Walmart pledges to hire 100,000-plus U.S. veterans
Wal-Mart President and CEO Bill Simon listens to a reporters question during Wal-Mart's announcement of a comprehensive effort to provide healthier and more affordable food choices to their customers, in Washington, Thursday, Jan. 20, 2011. (AP / Cliff Owen)
NEW YORK -- Walmart Stores Inc., the world's largest retailer and the biggest U.S. private employer with 1.4 million workers, said Tuesday that it is rolling out a three-part plan to help jumpstart America's sluggish economy.
The plan includes hiring more than 100,000 veterans in the next five years, spending $50 billion to buy more American-made merchandise in the next 10 years and helping its part-time workers move into full-time positions sooner.
The move comes as Walmart's attempts to rebound from blows to its reputation in recent months from an alleged bribery scandal in Mexico and a deadly fire in November at a Bangladesh factory that supplies clothes to the company. Walmart, which often has been criticized for offering low-paying jobs and not buying more from U.S. manufacturers, said its plan will highlight the career opportunities in the retail industry.
"We've developed a national paralysis that's driven by all of us waiting for someone else to do something," Bill Simon, president and CEO of Walmart's U.S. business, said at an annual retail industry convention in New York on Tuesday morning. "The beauty of the private sector is that we don't have to win an election, convince Congress or pass a bill to do what we think is right. We can simply move forward, doing what we know is right."
At the centre of Walmart's plan is its pledge to hire army veterans, many of who come from Afghanistan and Iraq are having a particularly hard time finding employment. The unemployment rate for veterans who served in Iraq or Afghanistan stood at 10.8 per cent in December versus the overall unemployment rate of 7.8 per cent.
The company said plans to hire every veteran who wants a job and has been honourably discharged in the first 12 months of active duty. The program, which will start on Memorial Day, will include jobs mostly in Walmart's stores or in its Sam's Club locations. Some will be at its headquarters, based in Bentonville, Arkansas or the company's distribution centres.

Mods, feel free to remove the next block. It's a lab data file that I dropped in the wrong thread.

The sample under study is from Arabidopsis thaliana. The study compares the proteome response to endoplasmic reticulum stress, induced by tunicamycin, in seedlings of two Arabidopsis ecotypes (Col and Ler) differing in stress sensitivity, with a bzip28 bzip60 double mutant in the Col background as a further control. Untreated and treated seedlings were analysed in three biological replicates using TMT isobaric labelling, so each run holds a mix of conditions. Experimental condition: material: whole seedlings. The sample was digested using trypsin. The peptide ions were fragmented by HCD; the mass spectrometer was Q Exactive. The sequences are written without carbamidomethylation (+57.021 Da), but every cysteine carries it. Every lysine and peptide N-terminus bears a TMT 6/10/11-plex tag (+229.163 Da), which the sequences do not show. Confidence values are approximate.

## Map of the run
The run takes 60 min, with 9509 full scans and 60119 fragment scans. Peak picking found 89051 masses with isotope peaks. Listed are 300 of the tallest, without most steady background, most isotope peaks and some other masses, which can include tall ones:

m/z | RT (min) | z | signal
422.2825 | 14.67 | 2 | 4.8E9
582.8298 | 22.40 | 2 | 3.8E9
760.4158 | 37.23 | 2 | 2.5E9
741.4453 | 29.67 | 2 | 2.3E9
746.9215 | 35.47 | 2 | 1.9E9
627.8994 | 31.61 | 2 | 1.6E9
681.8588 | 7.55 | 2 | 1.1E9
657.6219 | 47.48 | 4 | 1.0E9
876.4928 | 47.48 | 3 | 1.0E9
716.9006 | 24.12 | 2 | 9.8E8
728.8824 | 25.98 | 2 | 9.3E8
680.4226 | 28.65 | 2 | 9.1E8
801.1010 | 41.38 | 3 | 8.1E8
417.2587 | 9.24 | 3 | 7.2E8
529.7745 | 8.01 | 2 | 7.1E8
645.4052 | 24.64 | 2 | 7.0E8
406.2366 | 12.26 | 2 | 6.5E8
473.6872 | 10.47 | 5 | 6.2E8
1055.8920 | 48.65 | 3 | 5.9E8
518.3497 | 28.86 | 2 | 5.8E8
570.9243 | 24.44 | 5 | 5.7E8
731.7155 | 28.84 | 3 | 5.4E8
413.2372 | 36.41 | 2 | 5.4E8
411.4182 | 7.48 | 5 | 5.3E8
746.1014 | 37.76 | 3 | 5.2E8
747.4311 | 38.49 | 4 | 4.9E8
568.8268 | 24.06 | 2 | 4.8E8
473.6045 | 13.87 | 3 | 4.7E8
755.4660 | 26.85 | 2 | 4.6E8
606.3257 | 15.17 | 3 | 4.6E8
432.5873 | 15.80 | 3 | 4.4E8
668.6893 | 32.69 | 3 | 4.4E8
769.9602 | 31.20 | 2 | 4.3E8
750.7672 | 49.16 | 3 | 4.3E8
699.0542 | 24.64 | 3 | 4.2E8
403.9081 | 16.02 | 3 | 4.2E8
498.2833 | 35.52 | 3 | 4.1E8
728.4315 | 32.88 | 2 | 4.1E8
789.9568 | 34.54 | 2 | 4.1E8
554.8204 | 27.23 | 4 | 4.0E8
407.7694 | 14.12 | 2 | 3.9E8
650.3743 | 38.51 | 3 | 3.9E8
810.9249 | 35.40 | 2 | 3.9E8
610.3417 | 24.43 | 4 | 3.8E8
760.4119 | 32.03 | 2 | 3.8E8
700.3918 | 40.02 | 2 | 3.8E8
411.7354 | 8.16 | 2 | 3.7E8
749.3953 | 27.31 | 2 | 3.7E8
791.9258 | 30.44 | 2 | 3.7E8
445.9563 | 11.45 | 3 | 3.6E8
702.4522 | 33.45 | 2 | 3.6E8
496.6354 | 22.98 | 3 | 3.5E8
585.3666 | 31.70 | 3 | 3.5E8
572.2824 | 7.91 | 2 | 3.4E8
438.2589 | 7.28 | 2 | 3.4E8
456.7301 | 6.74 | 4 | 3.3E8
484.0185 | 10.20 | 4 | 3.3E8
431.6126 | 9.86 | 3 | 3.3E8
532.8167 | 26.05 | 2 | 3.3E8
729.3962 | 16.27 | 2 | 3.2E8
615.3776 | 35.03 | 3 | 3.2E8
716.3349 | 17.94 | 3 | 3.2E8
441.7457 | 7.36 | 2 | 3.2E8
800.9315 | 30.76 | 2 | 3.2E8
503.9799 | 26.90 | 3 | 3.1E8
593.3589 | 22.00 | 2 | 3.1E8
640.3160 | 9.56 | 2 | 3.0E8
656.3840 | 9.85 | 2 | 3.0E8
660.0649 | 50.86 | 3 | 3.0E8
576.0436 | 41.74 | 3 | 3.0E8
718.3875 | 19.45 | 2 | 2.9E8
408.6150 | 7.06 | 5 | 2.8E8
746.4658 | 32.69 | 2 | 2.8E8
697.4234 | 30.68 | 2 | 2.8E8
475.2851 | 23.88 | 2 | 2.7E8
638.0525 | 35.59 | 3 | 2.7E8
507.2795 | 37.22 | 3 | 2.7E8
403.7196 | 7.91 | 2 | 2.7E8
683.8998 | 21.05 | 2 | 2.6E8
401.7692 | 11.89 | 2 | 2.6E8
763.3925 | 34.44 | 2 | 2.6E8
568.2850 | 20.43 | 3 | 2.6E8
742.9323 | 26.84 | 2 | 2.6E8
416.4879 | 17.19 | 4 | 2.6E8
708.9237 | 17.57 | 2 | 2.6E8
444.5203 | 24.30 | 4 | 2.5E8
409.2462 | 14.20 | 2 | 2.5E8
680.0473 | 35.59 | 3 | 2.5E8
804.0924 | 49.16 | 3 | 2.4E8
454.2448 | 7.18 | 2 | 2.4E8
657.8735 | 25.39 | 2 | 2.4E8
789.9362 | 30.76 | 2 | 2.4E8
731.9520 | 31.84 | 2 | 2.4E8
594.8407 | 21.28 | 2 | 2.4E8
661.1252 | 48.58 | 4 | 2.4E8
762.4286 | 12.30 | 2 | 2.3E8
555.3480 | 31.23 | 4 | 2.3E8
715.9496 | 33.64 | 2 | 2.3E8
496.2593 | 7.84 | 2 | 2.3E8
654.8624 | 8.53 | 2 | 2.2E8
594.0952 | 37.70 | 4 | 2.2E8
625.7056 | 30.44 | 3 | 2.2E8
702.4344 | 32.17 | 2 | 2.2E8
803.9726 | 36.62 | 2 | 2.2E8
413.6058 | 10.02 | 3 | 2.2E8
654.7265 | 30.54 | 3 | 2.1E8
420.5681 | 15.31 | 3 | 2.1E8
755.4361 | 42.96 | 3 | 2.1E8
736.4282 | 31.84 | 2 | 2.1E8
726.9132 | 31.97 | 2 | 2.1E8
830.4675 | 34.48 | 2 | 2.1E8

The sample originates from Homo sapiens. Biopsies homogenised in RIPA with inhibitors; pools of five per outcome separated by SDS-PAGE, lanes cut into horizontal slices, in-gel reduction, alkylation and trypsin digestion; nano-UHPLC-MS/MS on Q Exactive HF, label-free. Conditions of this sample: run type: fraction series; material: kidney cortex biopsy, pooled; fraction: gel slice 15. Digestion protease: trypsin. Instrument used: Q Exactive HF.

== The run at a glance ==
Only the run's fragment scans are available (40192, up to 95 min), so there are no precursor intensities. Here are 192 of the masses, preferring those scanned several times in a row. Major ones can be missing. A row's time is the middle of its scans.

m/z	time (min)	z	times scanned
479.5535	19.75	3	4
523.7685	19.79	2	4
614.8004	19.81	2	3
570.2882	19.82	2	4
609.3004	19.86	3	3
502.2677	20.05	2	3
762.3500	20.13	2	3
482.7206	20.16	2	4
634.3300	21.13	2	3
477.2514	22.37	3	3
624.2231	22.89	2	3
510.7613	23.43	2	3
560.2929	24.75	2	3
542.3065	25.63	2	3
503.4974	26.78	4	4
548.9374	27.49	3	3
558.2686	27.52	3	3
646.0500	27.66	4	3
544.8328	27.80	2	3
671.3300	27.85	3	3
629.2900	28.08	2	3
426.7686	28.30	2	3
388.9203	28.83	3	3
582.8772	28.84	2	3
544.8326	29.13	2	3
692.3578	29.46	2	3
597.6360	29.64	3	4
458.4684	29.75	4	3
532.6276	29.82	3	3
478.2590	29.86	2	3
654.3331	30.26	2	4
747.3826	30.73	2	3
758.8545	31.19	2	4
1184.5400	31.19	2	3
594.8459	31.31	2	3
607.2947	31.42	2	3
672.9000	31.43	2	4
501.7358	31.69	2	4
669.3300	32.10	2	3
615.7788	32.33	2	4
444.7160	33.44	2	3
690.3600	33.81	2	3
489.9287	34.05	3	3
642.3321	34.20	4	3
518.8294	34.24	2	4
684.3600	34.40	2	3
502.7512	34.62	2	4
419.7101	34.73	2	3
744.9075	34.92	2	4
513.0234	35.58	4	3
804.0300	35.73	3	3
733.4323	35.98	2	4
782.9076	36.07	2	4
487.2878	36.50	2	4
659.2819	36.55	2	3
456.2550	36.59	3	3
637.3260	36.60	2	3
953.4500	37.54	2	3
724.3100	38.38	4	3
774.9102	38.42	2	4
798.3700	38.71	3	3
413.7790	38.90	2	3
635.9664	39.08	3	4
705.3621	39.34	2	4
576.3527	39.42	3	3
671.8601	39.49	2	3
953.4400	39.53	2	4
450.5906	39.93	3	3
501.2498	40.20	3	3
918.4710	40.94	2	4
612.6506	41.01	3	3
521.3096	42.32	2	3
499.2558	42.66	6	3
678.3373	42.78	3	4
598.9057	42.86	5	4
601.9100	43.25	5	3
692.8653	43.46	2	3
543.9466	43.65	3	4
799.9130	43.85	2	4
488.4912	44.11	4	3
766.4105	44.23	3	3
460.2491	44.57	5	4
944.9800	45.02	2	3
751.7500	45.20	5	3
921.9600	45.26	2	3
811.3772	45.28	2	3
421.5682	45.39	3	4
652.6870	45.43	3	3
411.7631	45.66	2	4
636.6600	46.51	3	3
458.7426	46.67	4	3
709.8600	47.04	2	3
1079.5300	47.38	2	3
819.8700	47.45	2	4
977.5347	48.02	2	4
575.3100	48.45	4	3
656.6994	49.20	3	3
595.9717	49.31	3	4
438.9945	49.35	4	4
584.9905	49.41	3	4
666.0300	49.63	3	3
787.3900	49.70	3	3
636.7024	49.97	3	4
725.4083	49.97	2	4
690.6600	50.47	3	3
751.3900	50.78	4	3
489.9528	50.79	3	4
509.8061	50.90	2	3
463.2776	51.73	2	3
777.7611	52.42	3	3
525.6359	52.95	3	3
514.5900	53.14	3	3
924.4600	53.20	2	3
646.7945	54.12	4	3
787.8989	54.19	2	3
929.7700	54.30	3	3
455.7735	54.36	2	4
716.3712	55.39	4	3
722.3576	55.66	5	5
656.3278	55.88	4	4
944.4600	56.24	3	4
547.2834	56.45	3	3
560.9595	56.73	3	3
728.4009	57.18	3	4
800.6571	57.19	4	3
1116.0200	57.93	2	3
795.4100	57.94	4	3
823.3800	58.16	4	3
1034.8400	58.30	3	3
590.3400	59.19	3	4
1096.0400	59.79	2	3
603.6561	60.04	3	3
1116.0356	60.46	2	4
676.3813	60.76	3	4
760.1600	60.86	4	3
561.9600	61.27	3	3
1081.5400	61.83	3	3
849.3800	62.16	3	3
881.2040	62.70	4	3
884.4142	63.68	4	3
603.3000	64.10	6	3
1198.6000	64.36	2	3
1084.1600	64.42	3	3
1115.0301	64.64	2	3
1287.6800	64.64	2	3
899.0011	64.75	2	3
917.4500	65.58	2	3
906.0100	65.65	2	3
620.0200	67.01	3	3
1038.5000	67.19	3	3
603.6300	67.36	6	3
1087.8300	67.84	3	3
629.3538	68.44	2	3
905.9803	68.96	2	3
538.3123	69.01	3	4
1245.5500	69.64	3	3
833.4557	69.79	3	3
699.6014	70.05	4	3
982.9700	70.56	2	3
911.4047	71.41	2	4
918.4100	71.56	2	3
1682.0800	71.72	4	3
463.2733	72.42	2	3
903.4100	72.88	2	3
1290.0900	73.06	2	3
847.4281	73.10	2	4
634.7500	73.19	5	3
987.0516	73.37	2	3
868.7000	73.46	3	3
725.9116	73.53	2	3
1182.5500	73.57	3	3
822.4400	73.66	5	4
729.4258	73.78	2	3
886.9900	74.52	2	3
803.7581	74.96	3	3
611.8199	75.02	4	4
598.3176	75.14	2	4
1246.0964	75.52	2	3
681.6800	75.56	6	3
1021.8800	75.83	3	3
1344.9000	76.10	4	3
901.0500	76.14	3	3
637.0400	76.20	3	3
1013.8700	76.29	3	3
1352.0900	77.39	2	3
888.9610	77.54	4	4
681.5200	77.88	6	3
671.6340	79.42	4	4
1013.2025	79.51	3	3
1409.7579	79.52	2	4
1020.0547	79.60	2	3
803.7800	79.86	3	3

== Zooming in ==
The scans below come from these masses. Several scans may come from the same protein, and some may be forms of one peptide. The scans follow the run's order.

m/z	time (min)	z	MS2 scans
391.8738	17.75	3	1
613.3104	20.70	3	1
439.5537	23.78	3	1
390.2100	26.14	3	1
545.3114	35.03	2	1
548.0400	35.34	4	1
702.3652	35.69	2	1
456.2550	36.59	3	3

Dave Tovar, a Walmart spokesman, says that the company hasn't worked out the details but it will "match up the veterans' experience and qualifications." Simon, who served in the Navy, said that veterans have "a record of performance under pressure."
"They're quick learners, and they're team players. These are leaders with discipline, training, and a passion for service. There is a seriousness and sense of purpose that the military instills, and we need it today more than ever," he said.
Walmart said First Lady Michelle Obama's team has expressed an interest in working with Walmart and with the rest of the business community. In the next several weeks, Simon said the White House will convene the Department of Veterans Affairs, the Department of Defence and major U.S. employers to encourage businesses to make commitments to train and employ American's returning veterans.
The first lady, who spearheaded a White House drive to encourage businesses to hire veterans, praised Walmart's announcement on Tuesday, calling it "historic."
"We all believe that no one who serves our country should have to fight for a job once they return home," The first lady said in the statement. "Walmart is setting a groundbreaking example for the private sector to follow."
In addition to hiring veterans, Walmart said that it will buy spend $50 billion to buy products made in the U.S. over the next 10 years. According to data from Walmart's suppliers, items that are made, sourced or grown in the U.S. account for about two-thirds of the company's spending on products for its U.S. business. The company said it plans to focus on buying more in areas such as sporting goods, fashion basics, storage products, games and paper products.
The commitment comes as economics are changing for making goods overseas. Labor costs are rising in Asia, while oil and transportation costs are high and increasingly uncertain.
Simon, Walmart's CEO, said that a few of the company's manufacturers have told Walmart that they have defined the "tipping points" at which manufacturing abroad will no longer make sense for them. Simon cited one supplier called 1888 Mills, which made most of its towels overseas, but had an underutilized factory in Griffin, Georgia.
Walmart said it worked with the supplier on a couple of innovations and now the U.S. factory is hiring again. The towels made in the U.S. will be in 600 of its stores this spring, and another 600 stores in by the fall. The towels' label will say "Made Here."
The final piece of Walmart's plan is to help part-time workers transition into full-time employment if they desire to. Simon said that about 75 per cent of its store management start as hourly associates, and their average pay is $50,000 to $170,000 a year.
"There are some fundamental misunderstandings out there about retail jobs, and we need to do better at explaining the opportunities we offer," he said.